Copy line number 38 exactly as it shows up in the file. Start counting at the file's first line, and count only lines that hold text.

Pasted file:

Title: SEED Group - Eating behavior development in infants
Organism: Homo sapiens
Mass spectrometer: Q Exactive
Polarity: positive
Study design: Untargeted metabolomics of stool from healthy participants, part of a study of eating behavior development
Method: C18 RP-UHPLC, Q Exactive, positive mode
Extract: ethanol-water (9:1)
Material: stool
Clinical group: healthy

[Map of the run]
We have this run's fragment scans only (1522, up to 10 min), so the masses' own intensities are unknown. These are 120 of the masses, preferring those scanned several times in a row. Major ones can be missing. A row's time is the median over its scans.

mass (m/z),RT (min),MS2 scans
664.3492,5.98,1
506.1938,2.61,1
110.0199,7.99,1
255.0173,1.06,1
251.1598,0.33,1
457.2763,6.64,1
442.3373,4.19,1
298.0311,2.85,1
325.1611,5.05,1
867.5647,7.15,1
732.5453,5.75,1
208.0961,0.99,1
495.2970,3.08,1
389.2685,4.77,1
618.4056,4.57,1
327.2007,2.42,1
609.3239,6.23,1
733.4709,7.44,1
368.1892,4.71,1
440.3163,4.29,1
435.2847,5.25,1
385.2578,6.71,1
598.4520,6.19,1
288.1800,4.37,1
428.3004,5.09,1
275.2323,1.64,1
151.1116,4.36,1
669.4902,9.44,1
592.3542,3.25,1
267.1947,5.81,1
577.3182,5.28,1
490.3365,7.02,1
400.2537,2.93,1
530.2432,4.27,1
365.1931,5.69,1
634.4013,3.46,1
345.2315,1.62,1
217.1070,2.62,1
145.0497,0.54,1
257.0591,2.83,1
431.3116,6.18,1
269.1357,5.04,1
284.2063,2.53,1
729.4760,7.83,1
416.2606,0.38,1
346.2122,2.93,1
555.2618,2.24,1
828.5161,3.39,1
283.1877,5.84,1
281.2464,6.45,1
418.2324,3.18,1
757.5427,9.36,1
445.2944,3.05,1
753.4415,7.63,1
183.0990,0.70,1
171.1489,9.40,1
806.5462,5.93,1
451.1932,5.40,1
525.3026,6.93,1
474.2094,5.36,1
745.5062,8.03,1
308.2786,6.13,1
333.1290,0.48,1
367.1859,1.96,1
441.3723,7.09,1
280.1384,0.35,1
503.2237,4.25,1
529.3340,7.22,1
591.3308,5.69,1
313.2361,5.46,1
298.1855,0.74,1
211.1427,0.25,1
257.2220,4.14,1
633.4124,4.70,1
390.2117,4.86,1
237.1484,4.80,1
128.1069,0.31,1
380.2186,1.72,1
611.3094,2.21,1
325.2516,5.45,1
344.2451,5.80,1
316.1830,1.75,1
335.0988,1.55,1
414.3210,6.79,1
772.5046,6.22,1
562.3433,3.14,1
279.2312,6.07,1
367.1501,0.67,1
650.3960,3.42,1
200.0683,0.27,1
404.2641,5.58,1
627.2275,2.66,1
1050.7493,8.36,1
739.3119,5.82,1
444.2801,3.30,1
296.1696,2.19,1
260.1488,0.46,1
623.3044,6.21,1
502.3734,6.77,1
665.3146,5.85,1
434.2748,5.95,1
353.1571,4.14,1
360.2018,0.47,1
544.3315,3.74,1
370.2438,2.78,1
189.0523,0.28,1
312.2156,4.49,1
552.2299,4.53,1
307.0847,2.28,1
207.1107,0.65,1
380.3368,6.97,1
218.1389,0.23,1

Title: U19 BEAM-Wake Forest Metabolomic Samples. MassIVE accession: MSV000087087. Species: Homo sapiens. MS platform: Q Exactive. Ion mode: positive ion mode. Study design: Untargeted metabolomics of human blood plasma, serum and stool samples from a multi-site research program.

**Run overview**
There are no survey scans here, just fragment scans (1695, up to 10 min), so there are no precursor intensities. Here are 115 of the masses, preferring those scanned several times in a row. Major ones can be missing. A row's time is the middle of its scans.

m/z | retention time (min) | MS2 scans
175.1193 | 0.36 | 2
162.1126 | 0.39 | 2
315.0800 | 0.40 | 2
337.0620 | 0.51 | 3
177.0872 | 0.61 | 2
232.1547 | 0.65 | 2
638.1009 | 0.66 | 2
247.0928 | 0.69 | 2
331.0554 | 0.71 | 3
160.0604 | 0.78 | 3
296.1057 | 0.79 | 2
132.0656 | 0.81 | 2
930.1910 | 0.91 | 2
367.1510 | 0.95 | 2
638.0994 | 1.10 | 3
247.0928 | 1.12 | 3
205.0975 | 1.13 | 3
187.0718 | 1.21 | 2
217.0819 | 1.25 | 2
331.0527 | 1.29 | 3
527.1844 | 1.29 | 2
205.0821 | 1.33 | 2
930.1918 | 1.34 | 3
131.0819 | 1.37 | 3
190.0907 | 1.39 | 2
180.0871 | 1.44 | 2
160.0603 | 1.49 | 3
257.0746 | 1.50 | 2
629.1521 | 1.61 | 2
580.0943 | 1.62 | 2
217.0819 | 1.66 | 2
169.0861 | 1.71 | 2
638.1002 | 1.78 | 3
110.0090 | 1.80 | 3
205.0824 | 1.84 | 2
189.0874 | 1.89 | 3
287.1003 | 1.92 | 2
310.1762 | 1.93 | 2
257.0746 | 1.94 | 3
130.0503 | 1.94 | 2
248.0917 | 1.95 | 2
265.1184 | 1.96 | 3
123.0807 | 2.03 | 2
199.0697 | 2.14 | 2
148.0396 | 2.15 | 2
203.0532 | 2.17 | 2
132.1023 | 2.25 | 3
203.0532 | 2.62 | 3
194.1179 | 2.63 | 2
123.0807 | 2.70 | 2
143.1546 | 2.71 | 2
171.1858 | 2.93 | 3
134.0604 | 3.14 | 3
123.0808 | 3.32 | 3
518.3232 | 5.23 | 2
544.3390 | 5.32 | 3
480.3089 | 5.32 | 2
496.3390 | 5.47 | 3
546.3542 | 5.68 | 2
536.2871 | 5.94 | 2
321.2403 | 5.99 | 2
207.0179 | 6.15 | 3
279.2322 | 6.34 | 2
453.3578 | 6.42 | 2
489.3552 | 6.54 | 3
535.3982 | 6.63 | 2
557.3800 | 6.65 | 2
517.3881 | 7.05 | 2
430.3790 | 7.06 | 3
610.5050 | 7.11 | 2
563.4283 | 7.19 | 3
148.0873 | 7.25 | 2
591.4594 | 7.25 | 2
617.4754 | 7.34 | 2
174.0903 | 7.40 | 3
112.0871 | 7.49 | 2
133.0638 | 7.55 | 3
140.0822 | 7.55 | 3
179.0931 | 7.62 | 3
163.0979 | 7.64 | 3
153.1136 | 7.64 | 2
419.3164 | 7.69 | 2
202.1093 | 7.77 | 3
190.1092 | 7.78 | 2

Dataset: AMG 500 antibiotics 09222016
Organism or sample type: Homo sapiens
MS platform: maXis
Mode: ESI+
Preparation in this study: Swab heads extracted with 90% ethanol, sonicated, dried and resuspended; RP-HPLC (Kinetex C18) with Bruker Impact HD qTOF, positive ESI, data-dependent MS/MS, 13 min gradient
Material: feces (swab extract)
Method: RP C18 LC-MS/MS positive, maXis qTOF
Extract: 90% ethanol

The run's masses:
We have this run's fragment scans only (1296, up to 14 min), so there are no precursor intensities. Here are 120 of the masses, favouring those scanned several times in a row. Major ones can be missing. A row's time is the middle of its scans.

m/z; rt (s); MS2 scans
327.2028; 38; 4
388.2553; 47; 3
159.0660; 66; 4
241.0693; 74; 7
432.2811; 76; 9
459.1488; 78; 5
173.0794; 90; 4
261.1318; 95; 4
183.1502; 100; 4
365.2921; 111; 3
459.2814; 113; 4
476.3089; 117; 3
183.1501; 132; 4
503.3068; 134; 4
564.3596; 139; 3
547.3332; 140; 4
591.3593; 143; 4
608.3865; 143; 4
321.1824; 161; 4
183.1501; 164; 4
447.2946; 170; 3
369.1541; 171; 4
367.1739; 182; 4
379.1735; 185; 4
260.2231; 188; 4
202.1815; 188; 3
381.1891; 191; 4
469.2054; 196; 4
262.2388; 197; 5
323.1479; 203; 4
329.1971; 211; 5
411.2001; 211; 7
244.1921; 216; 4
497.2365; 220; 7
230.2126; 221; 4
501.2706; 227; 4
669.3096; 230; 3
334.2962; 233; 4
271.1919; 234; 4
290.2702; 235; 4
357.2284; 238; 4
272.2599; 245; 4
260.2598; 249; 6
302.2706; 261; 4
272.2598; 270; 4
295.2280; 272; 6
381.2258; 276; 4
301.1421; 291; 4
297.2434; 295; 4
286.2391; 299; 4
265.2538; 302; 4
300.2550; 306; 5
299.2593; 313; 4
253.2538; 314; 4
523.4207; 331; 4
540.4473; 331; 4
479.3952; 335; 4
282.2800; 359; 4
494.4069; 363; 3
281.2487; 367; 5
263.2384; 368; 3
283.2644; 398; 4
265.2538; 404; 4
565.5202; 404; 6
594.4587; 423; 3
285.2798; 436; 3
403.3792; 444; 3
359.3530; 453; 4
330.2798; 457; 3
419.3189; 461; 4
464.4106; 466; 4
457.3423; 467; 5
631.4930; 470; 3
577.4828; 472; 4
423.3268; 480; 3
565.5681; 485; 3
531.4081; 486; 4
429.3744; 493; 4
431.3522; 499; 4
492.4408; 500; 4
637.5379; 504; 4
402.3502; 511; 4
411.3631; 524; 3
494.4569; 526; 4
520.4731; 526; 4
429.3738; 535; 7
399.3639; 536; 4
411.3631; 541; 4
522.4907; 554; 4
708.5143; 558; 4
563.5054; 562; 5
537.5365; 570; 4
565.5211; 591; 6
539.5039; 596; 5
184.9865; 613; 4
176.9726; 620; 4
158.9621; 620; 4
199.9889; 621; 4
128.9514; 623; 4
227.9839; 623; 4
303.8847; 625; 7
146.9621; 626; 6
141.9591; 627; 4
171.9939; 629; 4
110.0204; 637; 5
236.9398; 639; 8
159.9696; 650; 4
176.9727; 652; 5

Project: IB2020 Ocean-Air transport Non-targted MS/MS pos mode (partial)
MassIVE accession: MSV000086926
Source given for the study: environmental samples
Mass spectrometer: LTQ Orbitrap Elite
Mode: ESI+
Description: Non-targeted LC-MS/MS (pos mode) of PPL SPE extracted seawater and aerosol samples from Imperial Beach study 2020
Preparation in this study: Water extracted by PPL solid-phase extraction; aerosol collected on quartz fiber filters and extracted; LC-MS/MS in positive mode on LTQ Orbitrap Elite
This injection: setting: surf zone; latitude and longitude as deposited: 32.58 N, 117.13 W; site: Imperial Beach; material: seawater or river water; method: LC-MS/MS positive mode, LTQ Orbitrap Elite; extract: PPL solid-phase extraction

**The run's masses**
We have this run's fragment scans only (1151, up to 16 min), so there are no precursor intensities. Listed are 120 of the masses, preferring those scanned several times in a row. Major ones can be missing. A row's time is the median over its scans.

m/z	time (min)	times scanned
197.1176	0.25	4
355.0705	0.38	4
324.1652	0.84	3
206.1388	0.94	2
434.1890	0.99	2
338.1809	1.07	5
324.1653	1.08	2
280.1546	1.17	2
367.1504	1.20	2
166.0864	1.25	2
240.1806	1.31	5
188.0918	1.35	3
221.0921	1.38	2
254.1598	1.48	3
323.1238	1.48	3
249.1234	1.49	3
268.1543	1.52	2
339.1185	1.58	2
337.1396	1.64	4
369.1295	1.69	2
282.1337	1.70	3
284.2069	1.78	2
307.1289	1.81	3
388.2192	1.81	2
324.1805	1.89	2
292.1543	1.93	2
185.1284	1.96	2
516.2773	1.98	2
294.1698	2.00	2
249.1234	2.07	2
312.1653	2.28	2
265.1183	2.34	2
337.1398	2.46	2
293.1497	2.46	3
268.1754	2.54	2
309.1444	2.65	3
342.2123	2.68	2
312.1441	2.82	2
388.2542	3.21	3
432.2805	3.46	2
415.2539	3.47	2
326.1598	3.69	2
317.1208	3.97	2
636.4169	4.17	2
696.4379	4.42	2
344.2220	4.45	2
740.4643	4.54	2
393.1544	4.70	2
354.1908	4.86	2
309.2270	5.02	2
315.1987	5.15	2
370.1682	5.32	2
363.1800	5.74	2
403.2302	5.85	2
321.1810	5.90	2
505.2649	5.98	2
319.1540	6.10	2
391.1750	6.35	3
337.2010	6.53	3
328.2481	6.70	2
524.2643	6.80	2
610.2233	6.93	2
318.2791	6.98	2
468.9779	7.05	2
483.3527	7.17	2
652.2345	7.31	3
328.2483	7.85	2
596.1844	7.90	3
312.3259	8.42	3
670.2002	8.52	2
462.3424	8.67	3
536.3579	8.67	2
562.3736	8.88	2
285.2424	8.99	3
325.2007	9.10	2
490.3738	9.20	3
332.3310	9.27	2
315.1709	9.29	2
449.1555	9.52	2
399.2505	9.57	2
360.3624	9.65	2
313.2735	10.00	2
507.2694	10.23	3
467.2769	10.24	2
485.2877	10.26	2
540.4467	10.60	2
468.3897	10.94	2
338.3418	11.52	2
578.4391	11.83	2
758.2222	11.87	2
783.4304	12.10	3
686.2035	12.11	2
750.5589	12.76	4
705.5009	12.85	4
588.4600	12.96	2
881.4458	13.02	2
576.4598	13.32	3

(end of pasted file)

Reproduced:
275.2323,1.64,1